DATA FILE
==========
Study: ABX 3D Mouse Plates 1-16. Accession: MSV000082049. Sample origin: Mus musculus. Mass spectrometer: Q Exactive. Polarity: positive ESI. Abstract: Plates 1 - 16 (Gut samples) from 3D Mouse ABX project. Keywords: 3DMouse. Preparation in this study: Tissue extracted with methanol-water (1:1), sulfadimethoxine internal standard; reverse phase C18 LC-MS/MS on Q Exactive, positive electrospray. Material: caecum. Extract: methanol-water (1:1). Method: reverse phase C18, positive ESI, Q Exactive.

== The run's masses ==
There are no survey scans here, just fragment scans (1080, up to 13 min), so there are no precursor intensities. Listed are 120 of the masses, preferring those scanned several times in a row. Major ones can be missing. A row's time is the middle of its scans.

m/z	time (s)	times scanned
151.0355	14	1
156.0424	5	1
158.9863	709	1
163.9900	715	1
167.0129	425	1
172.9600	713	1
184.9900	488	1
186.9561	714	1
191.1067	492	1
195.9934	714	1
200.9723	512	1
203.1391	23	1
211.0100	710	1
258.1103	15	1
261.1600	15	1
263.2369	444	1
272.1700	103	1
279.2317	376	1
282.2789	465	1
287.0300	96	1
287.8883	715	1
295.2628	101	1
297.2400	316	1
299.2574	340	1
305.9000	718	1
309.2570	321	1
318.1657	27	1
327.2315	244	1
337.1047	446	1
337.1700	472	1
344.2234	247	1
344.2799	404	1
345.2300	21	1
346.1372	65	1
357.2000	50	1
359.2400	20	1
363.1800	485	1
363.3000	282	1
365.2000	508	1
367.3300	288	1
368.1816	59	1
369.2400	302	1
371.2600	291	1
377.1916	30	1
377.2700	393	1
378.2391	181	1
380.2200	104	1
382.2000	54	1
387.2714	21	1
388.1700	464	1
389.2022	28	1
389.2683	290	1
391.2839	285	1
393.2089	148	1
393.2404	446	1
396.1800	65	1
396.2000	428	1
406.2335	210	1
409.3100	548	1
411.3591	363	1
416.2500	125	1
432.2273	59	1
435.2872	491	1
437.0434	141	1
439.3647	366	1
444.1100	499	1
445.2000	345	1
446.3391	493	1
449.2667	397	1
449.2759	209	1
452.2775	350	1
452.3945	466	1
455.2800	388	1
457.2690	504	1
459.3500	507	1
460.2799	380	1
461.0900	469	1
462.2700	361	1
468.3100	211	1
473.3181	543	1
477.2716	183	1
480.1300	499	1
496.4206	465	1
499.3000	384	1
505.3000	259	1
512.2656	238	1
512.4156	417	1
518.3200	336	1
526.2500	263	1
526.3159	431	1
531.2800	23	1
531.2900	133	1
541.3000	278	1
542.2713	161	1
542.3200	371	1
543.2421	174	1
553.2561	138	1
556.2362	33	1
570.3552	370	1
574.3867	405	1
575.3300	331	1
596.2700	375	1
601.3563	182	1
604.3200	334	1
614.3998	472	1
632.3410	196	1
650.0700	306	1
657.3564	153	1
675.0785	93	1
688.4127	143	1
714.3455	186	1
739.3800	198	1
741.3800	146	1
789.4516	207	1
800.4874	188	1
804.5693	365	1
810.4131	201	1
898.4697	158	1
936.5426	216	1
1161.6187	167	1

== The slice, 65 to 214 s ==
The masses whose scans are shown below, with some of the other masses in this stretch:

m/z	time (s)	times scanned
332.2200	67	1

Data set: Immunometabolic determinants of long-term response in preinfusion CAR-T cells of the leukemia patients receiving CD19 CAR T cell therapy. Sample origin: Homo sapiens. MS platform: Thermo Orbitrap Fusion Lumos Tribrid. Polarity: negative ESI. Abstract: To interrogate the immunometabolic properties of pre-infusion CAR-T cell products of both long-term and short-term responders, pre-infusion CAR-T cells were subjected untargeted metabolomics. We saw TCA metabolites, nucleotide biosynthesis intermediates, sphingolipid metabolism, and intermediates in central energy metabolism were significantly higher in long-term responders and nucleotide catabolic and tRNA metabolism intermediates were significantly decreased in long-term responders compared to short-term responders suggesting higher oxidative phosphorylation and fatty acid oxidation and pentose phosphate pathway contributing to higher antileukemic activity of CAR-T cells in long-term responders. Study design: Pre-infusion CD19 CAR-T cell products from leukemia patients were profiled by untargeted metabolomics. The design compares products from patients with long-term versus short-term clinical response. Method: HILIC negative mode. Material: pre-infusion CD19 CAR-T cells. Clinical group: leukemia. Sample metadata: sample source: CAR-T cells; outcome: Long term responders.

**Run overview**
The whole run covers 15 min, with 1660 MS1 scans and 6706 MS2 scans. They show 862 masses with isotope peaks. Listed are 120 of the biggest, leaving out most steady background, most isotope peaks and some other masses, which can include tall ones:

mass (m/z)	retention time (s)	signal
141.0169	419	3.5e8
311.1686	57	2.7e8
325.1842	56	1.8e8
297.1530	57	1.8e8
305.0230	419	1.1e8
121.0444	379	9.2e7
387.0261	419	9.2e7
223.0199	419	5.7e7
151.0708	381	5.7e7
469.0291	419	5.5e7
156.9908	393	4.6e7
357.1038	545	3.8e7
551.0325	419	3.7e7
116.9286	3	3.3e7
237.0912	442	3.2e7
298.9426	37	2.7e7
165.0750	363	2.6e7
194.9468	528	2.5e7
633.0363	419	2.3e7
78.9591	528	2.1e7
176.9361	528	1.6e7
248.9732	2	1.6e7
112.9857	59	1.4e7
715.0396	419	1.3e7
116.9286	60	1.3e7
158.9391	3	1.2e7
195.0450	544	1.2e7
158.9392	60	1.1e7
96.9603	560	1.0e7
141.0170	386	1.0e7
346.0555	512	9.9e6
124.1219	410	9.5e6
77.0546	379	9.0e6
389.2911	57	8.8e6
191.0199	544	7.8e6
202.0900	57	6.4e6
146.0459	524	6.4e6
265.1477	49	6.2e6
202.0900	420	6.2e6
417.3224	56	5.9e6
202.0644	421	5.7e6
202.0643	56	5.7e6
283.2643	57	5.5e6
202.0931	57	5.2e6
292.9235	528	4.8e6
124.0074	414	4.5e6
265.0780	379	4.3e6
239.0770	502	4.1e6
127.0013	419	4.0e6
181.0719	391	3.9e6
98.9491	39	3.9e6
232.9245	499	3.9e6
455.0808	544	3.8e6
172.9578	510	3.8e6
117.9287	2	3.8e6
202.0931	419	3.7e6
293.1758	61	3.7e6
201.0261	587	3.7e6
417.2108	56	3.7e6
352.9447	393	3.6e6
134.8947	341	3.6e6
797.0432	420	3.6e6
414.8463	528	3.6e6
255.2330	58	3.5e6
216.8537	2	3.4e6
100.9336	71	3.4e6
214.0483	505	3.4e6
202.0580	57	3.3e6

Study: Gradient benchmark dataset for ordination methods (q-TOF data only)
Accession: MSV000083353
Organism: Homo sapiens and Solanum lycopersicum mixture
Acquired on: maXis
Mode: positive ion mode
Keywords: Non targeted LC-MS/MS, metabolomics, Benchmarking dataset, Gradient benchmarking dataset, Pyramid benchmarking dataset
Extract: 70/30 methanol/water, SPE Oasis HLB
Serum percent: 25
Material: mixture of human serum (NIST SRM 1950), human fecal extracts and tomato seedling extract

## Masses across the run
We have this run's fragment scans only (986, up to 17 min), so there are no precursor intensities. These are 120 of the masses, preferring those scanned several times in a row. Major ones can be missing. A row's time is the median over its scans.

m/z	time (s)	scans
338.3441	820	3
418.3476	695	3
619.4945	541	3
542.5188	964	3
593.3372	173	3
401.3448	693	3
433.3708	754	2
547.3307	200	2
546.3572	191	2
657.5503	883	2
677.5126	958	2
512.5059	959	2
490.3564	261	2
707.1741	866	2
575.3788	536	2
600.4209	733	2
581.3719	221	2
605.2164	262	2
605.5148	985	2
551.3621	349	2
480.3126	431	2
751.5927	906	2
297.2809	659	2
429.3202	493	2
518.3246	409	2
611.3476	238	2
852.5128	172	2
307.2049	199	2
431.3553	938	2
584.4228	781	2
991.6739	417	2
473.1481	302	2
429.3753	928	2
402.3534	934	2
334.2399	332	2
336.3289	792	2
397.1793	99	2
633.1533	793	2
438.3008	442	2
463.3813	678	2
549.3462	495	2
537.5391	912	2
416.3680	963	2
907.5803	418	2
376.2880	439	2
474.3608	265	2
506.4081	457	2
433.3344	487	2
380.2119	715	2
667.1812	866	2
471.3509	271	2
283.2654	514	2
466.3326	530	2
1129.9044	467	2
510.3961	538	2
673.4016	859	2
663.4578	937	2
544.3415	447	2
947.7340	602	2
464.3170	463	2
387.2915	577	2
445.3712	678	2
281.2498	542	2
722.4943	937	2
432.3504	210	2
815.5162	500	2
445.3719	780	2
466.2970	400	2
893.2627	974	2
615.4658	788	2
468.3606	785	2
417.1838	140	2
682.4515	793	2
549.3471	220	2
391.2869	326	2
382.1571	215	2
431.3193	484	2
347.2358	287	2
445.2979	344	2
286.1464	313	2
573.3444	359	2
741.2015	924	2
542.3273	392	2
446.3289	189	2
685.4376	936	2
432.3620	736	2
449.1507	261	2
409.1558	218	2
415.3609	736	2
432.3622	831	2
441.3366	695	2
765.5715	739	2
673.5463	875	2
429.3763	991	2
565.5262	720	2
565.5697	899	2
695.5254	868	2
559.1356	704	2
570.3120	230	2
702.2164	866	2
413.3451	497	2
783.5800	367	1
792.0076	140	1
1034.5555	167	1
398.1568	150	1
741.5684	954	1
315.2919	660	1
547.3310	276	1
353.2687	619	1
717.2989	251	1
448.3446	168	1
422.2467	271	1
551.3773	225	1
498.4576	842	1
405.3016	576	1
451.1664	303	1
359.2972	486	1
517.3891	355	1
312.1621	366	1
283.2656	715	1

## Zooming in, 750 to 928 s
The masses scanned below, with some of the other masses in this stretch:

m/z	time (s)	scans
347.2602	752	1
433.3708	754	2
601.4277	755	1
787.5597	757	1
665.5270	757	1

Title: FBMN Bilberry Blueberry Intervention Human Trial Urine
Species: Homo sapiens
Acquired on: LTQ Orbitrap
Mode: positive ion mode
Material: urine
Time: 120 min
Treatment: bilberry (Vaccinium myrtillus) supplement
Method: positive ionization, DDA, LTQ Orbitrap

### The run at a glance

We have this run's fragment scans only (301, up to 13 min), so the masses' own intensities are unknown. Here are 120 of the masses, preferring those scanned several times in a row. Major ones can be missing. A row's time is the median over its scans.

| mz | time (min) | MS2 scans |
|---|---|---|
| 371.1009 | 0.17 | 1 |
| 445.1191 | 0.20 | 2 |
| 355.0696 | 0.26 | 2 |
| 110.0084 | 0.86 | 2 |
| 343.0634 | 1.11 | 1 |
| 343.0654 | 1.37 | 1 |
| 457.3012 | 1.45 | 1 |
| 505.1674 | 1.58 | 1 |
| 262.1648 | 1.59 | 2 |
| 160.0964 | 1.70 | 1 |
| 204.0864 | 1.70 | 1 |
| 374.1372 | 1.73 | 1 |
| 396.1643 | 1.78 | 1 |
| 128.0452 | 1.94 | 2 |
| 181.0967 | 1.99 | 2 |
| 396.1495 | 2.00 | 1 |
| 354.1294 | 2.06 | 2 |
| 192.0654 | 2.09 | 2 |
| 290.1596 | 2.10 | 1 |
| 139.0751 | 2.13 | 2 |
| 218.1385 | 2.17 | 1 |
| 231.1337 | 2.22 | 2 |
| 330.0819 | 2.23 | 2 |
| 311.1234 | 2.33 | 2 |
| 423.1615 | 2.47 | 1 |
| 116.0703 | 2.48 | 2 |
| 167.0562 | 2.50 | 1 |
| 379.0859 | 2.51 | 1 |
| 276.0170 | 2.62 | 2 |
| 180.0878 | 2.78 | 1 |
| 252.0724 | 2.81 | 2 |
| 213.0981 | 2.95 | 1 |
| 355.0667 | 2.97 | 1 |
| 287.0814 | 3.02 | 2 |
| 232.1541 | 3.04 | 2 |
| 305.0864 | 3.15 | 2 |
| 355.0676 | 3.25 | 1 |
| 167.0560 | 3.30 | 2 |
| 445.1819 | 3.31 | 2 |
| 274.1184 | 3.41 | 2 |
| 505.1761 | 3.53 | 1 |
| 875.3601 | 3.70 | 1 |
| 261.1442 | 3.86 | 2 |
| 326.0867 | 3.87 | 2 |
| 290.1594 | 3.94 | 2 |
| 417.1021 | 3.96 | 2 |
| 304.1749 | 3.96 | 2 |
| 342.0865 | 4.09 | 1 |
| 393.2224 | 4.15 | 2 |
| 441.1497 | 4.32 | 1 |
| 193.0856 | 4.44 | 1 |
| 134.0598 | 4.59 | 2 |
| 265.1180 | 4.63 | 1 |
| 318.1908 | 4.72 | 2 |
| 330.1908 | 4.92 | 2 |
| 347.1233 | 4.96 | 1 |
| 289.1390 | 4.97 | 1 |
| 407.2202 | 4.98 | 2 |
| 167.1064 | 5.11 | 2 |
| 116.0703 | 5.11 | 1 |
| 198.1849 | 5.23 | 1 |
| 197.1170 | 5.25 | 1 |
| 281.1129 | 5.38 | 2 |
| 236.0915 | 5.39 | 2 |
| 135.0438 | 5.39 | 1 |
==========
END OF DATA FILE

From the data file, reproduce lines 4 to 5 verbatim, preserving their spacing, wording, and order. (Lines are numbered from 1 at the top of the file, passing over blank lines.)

m/z	time (s)	times scanned
151.0355	14	1